Carson City’s emergency fund, which pays for unexpected costs during the fiscal year, has been all but spent in the first four months, officials said Friday.
Pay raises and senior medical costs have taken a substantial bite out of the contingency fund, which together with other costs have depleted it from $500,000 to a mere $2,235.
“We have to really hold the line,” said City Manager Linda Ritter. “We have to be more vigilant in spending.”
Ritter has asked city departments to stay within their appropriated budgets for the remainder of the fiscal year that ends June 30, 2004. The city is allowed by the state to set aside 3 percent of its total budget each year as a “rainy day” fund to pay for unexpected expenditures. This year, the city put aside only $500,000, half of that amount.
The city has an additional $3 million in a Revenue Stabilization Fund to cover costs if tax revenue comes in under what was expected by the state, Ritter said.
Acting director of finance Tom Minton said it is not unusual for the city to run short on its contingency funds after a legislative session. The budget was decided before the Legislature ended its session.
The city could have reopened the budget to pay for costs resulting from decisions made in the Legislature, but elected not to do that this year, Minton said.
This year, supervisors granted a raise authorized by the Legislature for the city’s elected officials that cost the city $130,000 from the contingency fund.
The city also paid $6,000 for an Ethics Commission assessment cost required by passage of a Legislative bill that requires counties with more than 10,000 residents to pay a portion of the commission’s operating budget.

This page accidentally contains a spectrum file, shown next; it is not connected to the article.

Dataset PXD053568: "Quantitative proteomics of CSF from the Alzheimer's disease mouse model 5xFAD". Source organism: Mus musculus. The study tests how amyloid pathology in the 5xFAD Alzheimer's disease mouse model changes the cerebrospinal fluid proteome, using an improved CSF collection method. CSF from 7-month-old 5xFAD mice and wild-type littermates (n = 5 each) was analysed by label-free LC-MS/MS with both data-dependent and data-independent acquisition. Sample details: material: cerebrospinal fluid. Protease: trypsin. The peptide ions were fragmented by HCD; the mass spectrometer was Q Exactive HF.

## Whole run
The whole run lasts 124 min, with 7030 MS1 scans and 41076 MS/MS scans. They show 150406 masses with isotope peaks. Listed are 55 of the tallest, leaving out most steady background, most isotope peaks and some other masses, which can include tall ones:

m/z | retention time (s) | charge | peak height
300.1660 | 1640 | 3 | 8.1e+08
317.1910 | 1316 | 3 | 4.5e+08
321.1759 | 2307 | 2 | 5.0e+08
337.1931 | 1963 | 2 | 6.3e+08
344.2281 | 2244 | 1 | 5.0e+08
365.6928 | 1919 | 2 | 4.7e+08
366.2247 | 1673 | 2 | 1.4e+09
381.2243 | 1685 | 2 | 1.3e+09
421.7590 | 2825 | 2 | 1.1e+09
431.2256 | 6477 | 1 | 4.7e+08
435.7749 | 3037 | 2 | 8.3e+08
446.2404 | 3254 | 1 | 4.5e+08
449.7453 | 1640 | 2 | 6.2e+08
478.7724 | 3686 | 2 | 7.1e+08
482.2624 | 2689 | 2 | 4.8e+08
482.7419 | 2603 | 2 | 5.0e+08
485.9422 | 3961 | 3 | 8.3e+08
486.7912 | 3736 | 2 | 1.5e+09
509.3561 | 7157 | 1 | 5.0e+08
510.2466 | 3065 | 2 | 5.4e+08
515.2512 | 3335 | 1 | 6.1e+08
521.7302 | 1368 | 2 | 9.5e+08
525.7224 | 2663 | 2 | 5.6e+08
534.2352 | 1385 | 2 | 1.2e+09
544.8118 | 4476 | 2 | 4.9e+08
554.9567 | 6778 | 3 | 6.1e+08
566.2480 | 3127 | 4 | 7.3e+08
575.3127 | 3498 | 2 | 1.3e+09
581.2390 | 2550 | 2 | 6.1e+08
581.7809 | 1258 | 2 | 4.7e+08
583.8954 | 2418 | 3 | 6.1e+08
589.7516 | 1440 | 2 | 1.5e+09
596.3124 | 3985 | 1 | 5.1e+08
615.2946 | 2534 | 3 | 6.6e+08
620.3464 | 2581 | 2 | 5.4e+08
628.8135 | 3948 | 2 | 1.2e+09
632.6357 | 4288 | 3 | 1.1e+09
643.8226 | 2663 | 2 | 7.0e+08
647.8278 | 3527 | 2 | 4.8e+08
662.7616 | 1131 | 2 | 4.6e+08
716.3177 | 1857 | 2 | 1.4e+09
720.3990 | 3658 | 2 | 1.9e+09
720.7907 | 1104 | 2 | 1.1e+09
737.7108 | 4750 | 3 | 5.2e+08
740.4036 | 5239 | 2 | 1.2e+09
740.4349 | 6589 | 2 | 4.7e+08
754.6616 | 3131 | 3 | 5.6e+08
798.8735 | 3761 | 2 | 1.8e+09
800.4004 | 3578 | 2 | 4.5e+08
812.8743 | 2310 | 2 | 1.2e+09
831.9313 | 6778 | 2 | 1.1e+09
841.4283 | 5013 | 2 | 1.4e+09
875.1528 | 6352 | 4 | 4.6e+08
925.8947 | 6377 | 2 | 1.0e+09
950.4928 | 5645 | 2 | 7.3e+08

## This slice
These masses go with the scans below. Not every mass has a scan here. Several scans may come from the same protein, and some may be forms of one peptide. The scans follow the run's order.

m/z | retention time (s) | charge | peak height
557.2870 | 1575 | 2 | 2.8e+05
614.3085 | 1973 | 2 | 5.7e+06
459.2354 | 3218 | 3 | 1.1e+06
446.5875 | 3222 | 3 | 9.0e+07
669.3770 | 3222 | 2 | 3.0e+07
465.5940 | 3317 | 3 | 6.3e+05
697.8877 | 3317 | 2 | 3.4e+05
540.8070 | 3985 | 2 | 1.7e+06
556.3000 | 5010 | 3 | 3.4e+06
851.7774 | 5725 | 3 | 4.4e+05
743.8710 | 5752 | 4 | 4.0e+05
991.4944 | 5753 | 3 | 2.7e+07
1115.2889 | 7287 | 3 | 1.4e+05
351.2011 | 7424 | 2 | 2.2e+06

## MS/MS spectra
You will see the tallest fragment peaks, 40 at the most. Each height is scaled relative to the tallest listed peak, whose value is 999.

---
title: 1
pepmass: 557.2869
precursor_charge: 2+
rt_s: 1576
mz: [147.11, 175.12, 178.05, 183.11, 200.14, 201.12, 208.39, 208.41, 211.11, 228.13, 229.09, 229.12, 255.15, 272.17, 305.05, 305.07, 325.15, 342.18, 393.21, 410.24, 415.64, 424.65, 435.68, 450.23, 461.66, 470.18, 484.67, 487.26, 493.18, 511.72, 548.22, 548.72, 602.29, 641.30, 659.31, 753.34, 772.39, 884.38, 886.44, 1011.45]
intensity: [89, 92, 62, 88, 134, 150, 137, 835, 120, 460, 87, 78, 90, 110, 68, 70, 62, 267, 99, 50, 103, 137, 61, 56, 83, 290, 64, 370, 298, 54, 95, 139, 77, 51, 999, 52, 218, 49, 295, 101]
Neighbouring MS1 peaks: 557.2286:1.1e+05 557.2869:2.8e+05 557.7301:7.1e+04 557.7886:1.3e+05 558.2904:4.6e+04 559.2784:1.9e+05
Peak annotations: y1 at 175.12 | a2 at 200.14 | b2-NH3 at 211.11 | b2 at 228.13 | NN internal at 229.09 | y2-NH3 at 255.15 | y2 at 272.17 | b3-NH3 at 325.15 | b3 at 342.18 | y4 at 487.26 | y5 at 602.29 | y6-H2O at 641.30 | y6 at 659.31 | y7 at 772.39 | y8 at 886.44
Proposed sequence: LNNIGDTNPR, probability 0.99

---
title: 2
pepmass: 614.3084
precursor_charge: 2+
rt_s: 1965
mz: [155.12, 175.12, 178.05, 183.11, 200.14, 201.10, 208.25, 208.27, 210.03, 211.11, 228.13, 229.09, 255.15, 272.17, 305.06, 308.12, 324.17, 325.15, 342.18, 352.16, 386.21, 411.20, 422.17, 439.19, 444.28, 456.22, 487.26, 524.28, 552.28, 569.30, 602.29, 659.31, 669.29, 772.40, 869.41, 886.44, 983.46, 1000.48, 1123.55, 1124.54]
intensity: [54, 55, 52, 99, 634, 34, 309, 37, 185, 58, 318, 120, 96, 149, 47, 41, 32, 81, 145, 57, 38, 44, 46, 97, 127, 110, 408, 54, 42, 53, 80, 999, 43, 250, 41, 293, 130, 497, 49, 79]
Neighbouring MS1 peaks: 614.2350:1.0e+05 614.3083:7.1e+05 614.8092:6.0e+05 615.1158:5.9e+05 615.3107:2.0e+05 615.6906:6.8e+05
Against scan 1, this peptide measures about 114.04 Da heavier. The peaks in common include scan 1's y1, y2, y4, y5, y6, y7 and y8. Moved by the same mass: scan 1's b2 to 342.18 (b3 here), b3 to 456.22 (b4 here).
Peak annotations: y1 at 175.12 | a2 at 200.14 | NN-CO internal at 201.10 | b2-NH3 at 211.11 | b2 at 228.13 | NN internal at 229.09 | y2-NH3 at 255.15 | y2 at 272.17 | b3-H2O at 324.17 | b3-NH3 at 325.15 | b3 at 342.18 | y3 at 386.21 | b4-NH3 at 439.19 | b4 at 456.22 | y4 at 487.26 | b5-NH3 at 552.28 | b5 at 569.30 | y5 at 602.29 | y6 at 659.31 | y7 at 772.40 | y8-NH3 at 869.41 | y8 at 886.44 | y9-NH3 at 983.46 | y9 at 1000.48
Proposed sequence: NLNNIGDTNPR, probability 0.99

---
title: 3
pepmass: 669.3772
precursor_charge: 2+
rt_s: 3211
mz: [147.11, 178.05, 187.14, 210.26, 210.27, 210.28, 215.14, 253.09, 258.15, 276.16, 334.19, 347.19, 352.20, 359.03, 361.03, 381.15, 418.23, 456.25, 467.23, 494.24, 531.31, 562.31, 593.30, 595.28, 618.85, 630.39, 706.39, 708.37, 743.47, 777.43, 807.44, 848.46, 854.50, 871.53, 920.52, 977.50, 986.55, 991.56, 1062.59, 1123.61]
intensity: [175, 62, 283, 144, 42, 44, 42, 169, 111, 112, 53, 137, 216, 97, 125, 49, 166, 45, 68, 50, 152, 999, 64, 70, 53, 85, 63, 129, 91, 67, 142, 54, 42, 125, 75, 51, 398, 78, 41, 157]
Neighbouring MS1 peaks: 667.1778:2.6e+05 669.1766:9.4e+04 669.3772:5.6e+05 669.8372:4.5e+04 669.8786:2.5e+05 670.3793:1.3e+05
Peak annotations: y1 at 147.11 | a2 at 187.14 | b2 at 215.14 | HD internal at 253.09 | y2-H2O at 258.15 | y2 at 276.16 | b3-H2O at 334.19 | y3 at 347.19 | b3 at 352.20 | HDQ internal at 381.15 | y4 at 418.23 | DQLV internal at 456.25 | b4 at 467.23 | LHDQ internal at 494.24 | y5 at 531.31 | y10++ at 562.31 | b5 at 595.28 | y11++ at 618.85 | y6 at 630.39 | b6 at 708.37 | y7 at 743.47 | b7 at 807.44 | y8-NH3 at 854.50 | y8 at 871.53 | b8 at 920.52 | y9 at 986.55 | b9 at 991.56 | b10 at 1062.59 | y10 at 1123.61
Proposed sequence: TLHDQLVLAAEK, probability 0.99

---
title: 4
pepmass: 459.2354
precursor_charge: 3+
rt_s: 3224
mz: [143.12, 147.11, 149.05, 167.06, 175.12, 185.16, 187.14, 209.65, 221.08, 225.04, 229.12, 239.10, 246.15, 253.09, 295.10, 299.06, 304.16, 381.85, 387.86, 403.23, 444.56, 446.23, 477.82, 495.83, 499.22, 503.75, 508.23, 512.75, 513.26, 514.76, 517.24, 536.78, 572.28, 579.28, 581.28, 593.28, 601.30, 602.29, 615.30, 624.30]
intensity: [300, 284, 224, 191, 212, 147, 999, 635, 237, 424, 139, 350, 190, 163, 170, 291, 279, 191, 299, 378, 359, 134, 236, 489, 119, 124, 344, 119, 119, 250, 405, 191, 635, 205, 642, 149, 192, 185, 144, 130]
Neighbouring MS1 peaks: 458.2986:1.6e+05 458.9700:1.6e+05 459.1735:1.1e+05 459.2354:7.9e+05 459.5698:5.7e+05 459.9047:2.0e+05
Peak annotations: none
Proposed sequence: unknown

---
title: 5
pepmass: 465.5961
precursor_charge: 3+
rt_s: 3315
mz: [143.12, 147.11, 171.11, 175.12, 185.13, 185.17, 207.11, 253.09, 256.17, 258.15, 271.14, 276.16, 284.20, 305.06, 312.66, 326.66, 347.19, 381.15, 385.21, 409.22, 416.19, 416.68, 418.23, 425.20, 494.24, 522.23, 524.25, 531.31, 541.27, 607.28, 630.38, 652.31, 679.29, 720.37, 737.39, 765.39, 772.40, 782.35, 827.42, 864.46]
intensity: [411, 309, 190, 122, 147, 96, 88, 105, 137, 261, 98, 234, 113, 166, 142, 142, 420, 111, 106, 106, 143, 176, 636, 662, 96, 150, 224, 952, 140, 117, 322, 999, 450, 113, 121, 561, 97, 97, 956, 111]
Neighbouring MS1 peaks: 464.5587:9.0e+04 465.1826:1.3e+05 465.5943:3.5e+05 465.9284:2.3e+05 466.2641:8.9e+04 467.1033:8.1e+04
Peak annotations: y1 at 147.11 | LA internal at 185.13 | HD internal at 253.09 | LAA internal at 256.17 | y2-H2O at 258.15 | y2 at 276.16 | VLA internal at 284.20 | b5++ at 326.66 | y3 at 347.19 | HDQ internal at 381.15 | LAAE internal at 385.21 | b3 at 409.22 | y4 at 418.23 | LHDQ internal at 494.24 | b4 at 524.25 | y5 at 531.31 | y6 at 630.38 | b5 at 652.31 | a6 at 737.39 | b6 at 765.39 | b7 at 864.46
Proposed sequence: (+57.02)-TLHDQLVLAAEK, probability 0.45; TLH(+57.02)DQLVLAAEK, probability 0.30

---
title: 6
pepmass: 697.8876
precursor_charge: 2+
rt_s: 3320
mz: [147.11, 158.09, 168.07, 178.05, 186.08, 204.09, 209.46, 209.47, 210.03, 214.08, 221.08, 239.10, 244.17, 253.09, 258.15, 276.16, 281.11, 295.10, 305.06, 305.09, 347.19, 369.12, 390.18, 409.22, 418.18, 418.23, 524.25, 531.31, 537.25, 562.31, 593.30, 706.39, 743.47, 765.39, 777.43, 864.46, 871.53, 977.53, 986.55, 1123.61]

Negotiations with the Sheriff’s Department Protective Association contract resulted in $140,000 to pay for raises, taking another chunk of emergency funding.
Carson also paid $145,000 from the fund to cover overrun costs to care for indigent seniors at convalescent homes. By state law, Carson is required to cover the medical costs of seniors and inmates who can’t afford to pay.
The city’s payment covers the costs not paid for by Medicare, Minton said. The annual 10-cent property tax assessment did not fully cover last year’s costs, he said.
Other payments were made to cover the city’s obligation to fund a domestic violence position for the district attorney’s office and a sheriff’s grant.
City accounts are currently being audited and officials may know by December if extra funds will be found to repay the contingency fund.
“We don’t know at this point,” Minton said about whether extra money will be located.
The depleted emergency funds won’t effect paying for disaster costs if the city should get a severe snow storm or flooding this year, however, said Transportation Manager John Flansberg.
Street funding is paid for through state gas tax, sales tax and a county option gas tax. Emergency money to pay for snow plows or flooding needs are taken from street budgets or federal emergency funds, he said.
Balance as of July 1: $500,000
Sheriff’s Protective Assoc. contract costs: $140,000
Elected Officials salary increase: $130,000
Indigent medical costs: $145,000
Ethics Commission assessment: $6,000
Public defender costs: $53,765
District Attorney Domestic Violence Grant: $19,000
Sheriff Grant: $4,000